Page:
Posts Tagged ‘music’

music shall untune the sky

November 22, 2009

November 22nd – happy St. Cecilia’s day, honoring the patron saint of music, and musicians!

In old England, the occasion used to represent such a grand feast day that composers like Handel and Purcell were commissioned to write special festive “Odes” to the patron saint. Benjamin Britten carried the tradition into the modern era with his Hymn to St. Cecilia, a work whose motivation was both altruistic AND personal, since November 22nd is also his own birthday.

For today’s observance? I recommend celebrating by listening to some of your very favorite tunes. All of them, in fact.

Here’s the poem that Handel used, not once – but twice – for musical tributes to St. Cecilia:

A Song for St. Cecilia’s Day, 1687
by John Dryden

From harmony, from heavenly harmony,
This universal frame began:
When nature underneath a heap
Of jarring atoms lay,
And could not heave her head,
The tuneful voice was heard from high,
‘Arise, ye more than dead!’
Then cold, and hot, and moist, and dry,
In order to their stations leap,
And Music’s power obey.
From harmony, from heavenly harmony,
This universal frame began:
From harmony to harmony
Through all the compass of the notes it ran,
The diapason closing full in Man.

What passion cannot Music raise and quell?
When Jubal struck the chorded shell,
His listening brethren stood around,
And, wondering, on their faces fell
To worship that celestial sound:
Less than a God they thought there could not dwell
Within the hollow of that shell,
That spoke so sweetly, and so well.
What passion cannot Music raise and quell?

The trumpet’s loud clangour
Excites us to arms,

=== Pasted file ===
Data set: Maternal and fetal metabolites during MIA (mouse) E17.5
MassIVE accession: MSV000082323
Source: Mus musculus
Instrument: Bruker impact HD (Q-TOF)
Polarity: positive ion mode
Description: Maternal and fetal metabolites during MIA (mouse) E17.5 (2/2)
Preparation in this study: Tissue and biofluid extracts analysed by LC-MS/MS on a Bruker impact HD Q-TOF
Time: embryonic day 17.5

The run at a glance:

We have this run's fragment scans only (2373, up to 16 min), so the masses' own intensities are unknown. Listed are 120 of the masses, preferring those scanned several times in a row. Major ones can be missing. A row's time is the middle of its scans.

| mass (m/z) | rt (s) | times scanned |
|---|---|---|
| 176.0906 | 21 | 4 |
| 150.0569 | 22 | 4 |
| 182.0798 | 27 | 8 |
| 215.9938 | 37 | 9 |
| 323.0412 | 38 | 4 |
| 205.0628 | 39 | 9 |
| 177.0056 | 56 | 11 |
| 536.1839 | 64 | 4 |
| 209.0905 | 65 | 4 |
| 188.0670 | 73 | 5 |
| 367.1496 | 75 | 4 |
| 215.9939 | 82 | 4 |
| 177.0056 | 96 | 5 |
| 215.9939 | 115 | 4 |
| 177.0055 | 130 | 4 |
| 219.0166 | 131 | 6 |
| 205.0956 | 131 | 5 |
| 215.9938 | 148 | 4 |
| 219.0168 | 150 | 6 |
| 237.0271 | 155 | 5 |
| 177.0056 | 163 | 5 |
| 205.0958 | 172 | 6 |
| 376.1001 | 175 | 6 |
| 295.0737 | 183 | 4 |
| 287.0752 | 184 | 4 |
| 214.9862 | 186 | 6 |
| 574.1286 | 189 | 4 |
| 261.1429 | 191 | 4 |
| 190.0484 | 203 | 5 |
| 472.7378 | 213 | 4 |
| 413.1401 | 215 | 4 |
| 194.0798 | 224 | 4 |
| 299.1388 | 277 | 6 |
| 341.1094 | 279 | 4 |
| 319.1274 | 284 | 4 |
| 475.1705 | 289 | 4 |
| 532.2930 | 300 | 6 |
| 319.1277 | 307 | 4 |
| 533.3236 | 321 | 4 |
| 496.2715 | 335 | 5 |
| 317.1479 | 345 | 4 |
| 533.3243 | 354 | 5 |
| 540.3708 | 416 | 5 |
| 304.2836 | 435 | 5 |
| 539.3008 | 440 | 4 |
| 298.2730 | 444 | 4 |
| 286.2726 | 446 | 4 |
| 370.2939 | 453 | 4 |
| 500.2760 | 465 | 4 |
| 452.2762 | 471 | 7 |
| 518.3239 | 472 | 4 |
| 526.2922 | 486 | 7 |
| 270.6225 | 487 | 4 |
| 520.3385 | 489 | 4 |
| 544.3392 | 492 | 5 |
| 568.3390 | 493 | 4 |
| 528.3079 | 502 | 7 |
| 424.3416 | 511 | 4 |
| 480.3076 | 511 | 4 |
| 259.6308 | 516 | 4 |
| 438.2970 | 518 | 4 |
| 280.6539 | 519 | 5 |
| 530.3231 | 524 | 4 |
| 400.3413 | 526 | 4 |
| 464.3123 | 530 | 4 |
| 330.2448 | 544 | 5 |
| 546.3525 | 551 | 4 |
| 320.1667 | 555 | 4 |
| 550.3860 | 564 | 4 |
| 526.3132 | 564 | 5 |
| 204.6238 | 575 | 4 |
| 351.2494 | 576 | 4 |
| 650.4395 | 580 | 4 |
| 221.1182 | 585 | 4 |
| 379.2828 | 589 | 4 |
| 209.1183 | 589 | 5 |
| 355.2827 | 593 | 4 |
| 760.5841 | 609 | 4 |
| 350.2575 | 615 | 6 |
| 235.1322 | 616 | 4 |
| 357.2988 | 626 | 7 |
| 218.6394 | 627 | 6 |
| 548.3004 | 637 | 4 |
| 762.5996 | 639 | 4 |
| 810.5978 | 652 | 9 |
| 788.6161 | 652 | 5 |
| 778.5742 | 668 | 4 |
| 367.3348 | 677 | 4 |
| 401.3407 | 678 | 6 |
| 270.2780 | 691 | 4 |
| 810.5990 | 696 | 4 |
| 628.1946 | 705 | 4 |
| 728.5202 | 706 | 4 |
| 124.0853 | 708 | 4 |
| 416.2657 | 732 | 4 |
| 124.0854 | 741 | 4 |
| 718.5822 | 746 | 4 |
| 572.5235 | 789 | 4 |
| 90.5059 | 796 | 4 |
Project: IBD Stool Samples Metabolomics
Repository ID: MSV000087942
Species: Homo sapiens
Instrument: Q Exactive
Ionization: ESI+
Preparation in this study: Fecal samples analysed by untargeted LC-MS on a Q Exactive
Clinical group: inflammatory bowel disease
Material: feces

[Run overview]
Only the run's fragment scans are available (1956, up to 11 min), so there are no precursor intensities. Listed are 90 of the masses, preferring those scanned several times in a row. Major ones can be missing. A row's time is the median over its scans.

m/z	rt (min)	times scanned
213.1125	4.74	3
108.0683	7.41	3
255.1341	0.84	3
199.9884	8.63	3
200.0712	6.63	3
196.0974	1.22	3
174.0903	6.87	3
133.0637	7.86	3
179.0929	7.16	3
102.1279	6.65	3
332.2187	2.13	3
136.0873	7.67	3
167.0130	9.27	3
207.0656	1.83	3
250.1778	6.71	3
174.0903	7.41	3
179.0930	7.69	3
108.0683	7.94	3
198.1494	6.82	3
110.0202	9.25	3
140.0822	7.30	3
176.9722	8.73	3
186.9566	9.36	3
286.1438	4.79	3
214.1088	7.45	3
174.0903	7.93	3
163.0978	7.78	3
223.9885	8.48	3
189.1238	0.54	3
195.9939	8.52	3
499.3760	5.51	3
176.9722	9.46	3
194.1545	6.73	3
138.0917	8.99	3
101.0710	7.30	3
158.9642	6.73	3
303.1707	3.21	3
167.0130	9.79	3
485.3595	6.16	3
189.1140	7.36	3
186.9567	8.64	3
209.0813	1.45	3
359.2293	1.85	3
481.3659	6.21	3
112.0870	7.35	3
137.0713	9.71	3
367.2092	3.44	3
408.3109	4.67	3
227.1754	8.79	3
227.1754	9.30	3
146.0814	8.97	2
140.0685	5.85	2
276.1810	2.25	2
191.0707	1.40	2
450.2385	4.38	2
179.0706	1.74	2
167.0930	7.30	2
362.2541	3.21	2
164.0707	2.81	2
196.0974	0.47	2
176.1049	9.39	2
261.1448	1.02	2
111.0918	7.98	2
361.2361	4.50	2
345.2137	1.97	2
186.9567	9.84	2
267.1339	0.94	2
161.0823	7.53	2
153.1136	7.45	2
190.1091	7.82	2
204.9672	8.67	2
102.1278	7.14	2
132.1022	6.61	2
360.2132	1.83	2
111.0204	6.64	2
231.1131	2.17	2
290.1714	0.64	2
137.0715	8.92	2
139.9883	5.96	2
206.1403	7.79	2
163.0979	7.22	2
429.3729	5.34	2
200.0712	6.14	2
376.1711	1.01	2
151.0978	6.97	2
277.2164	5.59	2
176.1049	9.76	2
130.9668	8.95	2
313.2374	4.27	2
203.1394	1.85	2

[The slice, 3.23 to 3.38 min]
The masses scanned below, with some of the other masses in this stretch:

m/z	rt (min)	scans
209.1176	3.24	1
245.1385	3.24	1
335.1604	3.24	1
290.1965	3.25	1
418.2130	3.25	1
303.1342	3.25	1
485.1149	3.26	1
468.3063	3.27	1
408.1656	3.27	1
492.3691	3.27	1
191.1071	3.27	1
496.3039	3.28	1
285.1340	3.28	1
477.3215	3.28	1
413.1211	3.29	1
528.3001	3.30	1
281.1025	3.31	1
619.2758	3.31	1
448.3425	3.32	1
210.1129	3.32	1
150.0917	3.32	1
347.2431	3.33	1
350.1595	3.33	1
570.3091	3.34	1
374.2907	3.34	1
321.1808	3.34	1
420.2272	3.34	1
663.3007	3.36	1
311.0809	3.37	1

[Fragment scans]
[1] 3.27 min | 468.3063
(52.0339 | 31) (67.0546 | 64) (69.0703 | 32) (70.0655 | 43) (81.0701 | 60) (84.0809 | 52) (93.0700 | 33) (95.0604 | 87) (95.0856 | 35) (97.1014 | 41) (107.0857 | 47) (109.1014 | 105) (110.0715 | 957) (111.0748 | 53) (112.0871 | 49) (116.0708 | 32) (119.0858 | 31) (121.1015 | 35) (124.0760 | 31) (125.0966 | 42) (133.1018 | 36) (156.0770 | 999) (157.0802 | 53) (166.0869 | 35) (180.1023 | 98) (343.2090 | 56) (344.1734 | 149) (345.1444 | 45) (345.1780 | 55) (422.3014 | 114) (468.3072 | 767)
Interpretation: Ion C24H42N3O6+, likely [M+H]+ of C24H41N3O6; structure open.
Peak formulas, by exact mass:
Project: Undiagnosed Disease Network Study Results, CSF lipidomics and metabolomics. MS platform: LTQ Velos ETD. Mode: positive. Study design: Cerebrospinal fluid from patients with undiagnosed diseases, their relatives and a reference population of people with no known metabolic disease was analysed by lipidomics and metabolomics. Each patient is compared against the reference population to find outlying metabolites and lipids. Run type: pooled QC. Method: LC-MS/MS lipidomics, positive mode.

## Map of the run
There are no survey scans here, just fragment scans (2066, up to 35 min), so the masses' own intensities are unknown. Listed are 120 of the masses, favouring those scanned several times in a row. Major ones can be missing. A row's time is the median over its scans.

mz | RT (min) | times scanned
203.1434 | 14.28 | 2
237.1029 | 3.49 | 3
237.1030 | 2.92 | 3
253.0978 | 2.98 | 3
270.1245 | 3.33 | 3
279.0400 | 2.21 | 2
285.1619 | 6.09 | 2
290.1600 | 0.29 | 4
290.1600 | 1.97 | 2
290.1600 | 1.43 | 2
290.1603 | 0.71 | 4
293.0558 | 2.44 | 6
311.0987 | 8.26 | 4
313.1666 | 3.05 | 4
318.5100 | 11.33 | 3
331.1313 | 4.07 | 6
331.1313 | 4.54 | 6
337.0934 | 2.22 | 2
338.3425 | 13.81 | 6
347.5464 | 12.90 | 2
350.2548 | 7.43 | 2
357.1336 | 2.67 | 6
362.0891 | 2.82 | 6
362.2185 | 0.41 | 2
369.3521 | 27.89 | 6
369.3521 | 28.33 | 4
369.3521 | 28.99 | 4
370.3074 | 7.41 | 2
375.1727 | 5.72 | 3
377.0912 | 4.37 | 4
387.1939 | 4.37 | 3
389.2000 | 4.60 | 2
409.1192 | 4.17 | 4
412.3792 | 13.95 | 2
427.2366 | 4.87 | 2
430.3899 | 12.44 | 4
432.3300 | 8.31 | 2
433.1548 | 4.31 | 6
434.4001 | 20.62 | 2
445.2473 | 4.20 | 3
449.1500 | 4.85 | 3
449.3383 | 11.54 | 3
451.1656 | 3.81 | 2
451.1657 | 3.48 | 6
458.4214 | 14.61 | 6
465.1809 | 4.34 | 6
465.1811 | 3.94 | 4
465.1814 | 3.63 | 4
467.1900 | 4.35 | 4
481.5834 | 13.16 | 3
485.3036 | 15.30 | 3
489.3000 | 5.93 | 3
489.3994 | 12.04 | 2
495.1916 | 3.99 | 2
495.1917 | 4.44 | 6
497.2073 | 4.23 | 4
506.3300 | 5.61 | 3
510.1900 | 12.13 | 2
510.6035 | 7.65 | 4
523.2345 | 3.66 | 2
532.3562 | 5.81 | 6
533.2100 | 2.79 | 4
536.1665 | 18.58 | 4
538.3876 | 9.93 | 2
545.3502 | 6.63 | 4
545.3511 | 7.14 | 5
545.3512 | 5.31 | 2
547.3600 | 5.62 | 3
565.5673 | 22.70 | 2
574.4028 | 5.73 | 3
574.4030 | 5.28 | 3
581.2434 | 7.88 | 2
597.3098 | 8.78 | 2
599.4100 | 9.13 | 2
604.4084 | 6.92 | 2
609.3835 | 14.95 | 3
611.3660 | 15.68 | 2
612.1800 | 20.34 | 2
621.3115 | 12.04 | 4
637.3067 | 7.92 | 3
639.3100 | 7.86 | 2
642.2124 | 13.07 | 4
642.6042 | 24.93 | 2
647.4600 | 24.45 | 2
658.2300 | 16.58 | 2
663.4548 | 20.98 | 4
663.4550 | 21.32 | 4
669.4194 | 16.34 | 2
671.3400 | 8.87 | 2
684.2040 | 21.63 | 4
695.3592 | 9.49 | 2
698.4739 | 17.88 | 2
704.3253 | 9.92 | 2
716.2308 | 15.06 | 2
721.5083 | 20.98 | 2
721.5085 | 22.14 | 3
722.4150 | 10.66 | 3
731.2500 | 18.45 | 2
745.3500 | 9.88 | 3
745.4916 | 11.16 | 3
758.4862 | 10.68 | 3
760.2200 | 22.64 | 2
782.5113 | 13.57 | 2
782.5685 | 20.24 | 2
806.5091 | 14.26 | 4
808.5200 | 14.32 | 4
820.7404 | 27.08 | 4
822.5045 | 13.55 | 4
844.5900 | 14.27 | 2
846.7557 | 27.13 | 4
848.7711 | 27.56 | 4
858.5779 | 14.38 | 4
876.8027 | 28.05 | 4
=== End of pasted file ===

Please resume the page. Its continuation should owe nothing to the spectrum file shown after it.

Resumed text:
With shrill notes of anger,
And mortal alarms.
The double double double beat
Of the thundering drum
Cries Hark! the foes come;
Charge, charge, ’tis too late to retreat!

The soft complaining flute,
In dying notes, discovers
The woes of hopeless lovers,
Whose dirge is whisper’d by the warbling lute.

Sharp violins proclaim
Their jealous pangs and desperation,
Fury, frantic indignation,
Depth of pains, and height of passion,
For the fair, disdainful dame.

But O, what art can teach,
What human voice can reach,
The sacred organ’s praise?
Notes inspiring holy love,
Notes that wing their heavenly ways
To mend the choirs above.

Orpheus could lead the savage race;
And trees unrooted left their place,
Sequacious of the lyre;
But bright Cecilia rais’d the wonder higher:
When to her organ vocal breath was given,
An angel heard, and straight appear’d
Mistaking Earth for Heaven.

As from the power of sacred lays
The spheres began to move,
And sung the great Creator’s praise
To all the Blest above;
So when the last and dreadful hour
This crumbling pageant shall devour,
The trumpet shall be heard on high,
The dead shall live, the living die,
And Music shall untune the sky!

got art and music?

November 13, 2009

I pass by this sign every morning on the way to work. It makes me happy.

Art and Music Center at the Guitar School of Vermont (on the Fort Ethan Allen campus, Colchester)

the music room

February 14, 2009

It’s Sunday – I love Sundays. It’s usually the day I save for listening to all of the new music I picked up over the last week, and getting a few ideas together for my weekly World of Music show on the Radiator.

I lose whole days this way. Though I know ‘lose’ is the wrong way to say that. Occasionally along the way I’ve had the rare pleasure to meet other kindred spirits who have the patience and interest to spend hours listening – really listening – to music and talking about the finer points of everything from the influence of Indian music on Coltrane when he was writing A Love Supreme, to the uncanny similarities between Tuvan throat singing and Russian Orthodox liturgical music. (Coincidence? Look at a map – you decide.)

So I know you’re out there. And maybe, like me, you’ve been looking for a place to connect with other music heads who can’t get enough. I set up this blog as a place share music playlists, thoughts about new recordings, and music in general. Think of this like the guy you knew in college whose dorm room was packed with albums, CDs, cassettes – and an iTunes library in the thousands…the place where you went to cut an afternoon of classes and get turned on to something cool you’d never have thought to pick up on your own. I knew that guy, and then I have to admit – I became that guy (…gal, but still).

My interests focus most on jazz, classical, and world music. Sometimes blues, sometimes poetry. It’s all related. Surprisingly so.

Time to get busy listening.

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